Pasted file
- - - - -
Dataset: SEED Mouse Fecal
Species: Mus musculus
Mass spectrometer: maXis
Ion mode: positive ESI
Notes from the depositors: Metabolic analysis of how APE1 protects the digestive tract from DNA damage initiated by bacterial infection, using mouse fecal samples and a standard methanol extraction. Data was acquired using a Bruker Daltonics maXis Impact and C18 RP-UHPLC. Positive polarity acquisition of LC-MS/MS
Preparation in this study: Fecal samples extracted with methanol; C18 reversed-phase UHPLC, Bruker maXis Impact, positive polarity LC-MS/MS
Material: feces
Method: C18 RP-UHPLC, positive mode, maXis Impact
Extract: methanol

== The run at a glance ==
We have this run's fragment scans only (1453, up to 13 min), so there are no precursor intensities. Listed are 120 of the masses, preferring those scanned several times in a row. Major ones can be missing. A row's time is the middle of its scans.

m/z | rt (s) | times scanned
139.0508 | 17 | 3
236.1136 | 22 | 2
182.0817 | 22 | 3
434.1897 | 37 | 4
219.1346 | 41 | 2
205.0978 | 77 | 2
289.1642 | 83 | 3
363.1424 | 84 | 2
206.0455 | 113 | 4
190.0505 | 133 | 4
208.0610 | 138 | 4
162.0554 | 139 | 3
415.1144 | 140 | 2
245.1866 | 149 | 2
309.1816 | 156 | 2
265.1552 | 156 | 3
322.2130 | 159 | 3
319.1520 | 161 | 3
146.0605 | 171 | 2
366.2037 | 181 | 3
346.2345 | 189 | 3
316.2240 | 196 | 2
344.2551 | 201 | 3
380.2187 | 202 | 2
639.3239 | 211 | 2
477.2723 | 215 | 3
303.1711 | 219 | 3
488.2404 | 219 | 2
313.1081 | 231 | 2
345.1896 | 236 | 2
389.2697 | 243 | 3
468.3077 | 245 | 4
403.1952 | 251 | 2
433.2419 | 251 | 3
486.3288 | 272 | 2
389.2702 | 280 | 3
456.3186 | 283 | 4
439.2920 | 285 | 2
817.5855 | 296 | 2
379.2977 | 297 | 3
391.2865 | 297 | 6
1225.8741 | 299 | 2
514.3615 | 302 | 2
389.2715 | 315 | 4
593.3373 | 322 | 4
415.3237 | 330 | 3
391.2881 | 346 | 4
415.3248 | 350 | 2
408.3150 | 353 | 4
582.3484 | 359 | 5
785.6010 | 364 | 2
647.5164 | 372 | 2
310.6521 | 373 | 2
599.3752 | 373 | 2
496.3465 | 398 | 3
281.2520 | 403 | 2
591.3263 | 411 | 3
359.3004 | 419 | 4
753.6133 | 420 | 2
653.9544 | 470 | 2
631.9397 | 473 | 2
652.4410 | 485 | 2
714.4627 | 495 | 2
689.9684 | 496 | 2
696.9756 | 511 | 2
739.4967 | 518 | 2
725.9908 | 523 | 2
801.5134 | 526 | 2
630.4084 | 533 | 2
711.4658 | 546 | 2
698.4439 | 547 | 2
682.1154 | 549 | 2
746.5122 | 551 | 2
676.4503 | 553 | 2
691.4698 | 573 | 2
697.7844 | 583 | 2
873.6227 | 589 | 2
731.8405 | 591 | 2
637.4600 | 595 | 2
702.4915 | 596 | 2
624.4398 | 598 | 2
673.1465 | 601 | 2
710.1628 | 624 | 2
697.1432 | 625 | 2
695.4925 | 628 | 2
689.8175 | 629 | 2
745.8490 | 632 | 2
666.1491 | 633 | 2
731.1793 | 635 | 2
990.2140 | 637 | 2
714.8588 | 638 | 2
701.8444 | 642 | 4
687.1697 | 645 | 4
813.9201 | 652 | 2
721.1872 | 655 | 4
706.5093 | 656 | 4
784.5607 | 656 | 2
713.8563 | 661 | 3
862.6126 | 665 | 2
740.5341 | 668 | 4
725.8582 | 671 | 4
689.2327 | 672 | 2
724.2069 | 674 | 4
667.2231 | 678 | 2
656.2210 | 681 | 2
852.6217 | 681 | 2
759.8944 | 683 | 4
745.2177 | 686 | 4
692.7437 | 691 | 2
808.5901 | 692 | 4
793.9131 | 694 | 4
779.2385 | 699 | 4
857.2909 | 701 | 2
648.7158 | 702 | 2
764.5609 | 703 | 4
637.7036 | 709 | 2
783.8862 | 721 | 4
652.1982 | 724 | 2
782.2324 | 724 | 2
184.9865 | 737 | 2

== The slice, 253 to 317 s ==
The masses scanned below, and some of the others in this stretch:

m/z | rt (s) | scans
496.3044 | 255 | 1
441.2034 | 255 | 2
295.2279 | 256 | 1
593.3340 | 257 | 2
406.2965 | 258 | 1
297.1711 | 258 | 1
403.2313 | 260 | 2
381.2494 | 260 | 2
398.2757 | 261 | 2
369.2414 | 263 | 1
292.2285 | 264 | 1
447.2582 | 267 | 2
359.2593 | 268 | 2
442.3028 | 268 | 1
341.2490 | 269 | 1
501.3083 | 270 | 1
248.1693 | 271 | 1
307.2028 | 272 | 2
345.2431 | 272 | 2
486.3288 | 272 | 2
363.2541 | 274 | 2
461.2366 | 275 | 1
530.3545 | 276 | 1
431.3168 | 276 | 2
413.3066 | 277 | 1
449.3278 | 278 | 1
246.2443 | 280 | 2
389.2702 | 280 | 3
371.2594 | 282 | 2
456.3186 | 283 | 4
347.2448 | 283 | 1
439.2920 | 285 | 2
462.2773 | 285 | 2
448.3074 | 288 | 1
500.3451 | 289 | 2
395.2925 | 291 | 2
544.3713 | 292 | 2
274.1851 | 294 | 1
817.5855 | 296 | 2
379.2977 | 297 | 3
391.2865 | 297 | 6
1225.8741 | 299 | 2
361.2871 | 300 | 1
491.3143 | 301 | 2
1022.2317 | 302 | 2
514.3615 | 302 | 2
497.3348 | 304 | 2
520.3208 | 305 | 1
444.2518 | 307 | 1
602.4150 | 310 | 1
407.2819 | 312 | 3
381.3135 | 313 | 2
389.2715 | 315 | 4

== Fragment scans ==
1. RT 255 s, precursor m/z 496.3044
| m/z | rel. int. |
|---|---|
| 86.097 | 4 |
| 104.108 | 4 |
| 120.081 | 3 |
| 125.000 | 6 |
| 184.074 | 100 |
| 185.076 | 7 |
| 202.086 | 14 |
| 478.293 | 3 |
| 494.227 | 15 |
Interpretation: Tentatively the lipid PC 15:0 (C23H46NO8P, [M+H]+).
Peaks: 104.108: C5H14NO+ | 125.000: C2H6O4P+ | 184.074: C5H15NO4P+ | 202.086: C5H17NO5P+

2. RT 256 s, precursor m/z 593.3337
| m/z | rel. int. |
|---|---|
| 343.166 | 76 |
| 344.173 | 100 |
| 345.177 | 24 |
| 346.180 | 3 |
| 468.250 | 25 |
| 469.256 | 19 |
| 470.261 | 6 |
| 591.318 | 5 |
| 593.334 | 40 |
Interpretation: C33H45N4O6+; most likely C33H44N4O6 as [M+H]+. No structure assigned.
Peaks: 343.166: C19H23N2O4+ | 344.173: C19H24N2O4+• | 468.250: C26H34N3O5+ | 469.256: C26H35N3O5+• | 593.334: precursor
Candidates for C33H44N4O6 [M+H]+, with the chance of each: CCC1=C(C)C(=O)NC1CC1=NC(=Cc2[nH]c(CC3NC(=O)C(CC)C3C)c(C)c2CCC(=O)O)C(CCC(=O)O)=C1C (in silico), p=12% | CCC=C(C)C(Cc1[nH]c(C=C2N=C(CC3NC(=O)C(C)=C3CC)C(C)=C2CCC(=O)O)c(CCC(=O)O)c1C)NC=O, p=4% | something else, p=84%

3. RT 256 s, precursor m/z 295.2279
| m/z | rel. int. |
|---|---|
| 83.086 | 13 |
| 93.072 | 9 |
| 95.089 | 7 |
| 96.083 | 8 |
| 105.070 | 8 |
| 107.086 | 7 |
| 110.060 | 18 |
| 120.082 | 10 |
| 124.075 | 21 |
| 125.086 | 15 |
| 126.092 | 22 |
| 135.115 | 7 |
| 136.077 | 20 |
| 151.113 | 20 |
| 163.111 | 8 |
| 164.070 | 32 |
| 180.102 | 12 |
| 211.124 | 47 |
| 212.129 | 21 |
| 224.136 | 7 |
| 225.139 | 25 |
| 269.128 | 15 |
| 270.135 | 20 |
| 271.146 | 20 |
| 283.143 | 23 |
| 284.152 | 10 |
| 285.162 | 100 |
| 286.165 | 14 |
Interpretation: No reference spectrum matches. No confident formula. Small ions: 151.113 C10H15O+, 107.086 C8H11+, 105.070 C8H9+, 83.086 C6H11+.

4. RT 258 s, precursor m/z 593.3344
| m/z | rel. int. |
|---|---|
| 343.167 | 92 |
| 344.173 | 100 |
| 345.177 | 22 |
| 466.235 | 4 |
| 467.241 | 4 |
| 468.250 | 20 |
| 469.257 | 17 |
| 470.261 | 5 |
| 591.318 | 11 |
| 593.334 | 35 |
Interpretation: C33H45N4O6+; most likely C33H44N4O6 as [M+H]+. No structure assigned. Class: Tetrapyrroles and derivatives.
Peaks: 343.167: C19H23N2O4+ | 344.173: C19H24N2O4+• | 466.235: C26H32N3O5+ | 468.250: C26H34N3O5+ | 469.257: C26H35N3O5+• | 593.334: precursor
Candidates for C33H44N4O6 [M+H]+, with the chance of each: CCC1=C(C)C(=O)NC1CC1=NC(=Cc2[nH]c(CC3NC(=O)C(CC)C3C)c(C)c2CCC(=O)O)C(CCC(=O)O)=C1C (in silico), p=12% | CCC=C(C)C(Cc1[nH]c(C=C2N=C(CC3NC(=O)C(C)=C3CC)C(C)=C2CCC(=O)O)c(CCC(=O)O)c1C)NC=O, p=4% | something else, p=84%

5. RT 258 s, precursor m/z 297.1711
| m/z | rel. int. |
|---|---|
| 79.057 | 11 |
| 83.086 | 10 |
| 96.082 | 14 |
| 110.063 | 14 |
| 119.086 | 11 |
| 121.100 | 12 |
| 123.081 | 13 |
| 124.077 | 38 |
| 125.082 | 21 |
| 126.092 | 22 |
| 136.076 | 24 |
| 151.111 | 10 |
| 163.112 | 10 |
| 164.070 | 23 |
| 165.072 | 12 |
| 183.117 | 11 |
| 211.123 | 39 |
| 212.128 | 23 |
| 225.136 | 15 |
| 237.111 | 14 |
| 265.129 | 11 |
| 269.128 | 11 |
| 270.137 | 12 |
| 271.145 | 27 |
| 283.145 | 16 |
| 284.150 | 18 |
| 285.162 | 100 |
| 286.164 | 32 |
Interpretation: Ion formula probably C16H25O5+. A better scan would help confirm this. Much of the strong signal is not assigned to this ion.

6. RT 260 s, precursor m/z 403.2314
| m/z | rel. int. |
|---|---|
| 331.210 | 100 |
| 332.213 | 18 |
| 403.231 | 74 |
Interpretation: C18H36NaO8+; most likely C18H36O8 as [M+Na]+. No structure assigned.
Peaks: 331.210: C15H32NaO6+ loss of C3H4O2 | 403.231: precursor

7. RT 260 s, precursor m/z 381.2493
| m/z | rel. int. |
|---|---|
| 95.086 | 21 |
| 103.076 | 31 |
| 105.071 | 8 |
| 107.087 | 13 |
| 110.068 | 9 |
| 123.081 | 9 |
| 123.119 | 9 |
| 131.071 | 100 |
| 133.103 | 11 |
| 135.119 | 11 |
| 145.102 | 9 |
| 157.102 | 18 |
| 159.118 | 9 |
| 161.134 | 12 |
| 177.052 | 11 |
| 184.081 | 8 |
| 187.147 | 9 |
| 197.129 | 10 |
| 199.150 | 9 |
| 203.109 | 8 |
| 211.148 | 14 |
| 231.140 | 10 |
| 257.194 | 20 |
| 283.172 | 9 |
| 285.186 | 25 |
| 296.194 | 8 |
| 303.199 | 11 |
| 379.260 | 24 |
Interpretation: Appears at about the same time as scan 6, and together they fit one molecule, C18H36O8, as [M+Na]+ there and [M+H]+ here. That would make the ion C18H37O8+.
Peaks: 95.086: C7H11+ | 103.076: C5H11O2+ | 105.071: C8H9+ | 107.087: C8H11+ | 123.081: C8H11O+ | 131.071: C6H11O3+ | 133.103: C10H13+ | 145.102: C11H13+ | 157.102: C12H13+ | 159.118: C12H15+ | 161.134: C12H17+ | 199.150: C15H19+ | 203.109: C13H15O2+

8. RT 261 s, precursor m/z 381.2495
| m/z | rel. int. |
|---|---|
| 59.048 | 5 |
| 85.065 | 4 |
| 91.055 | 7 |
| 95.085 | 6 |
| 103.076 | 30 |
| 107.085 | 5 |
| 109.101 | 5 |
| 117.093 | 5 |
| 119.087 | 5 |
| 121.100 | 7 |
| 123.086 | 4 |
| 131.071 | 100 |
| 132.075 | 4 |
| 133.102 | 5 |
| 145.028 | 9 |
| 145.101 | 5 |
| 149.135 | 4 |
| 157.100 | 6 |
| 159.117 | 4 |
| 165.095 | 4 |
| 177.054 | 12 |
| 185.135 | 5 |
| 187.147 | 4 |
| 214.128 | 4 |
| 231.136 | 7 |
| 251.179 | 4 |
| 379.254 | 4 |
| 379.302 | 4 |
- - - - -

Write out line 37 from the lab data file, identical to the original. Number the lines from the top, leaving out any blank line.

639.3239 | 211 | 2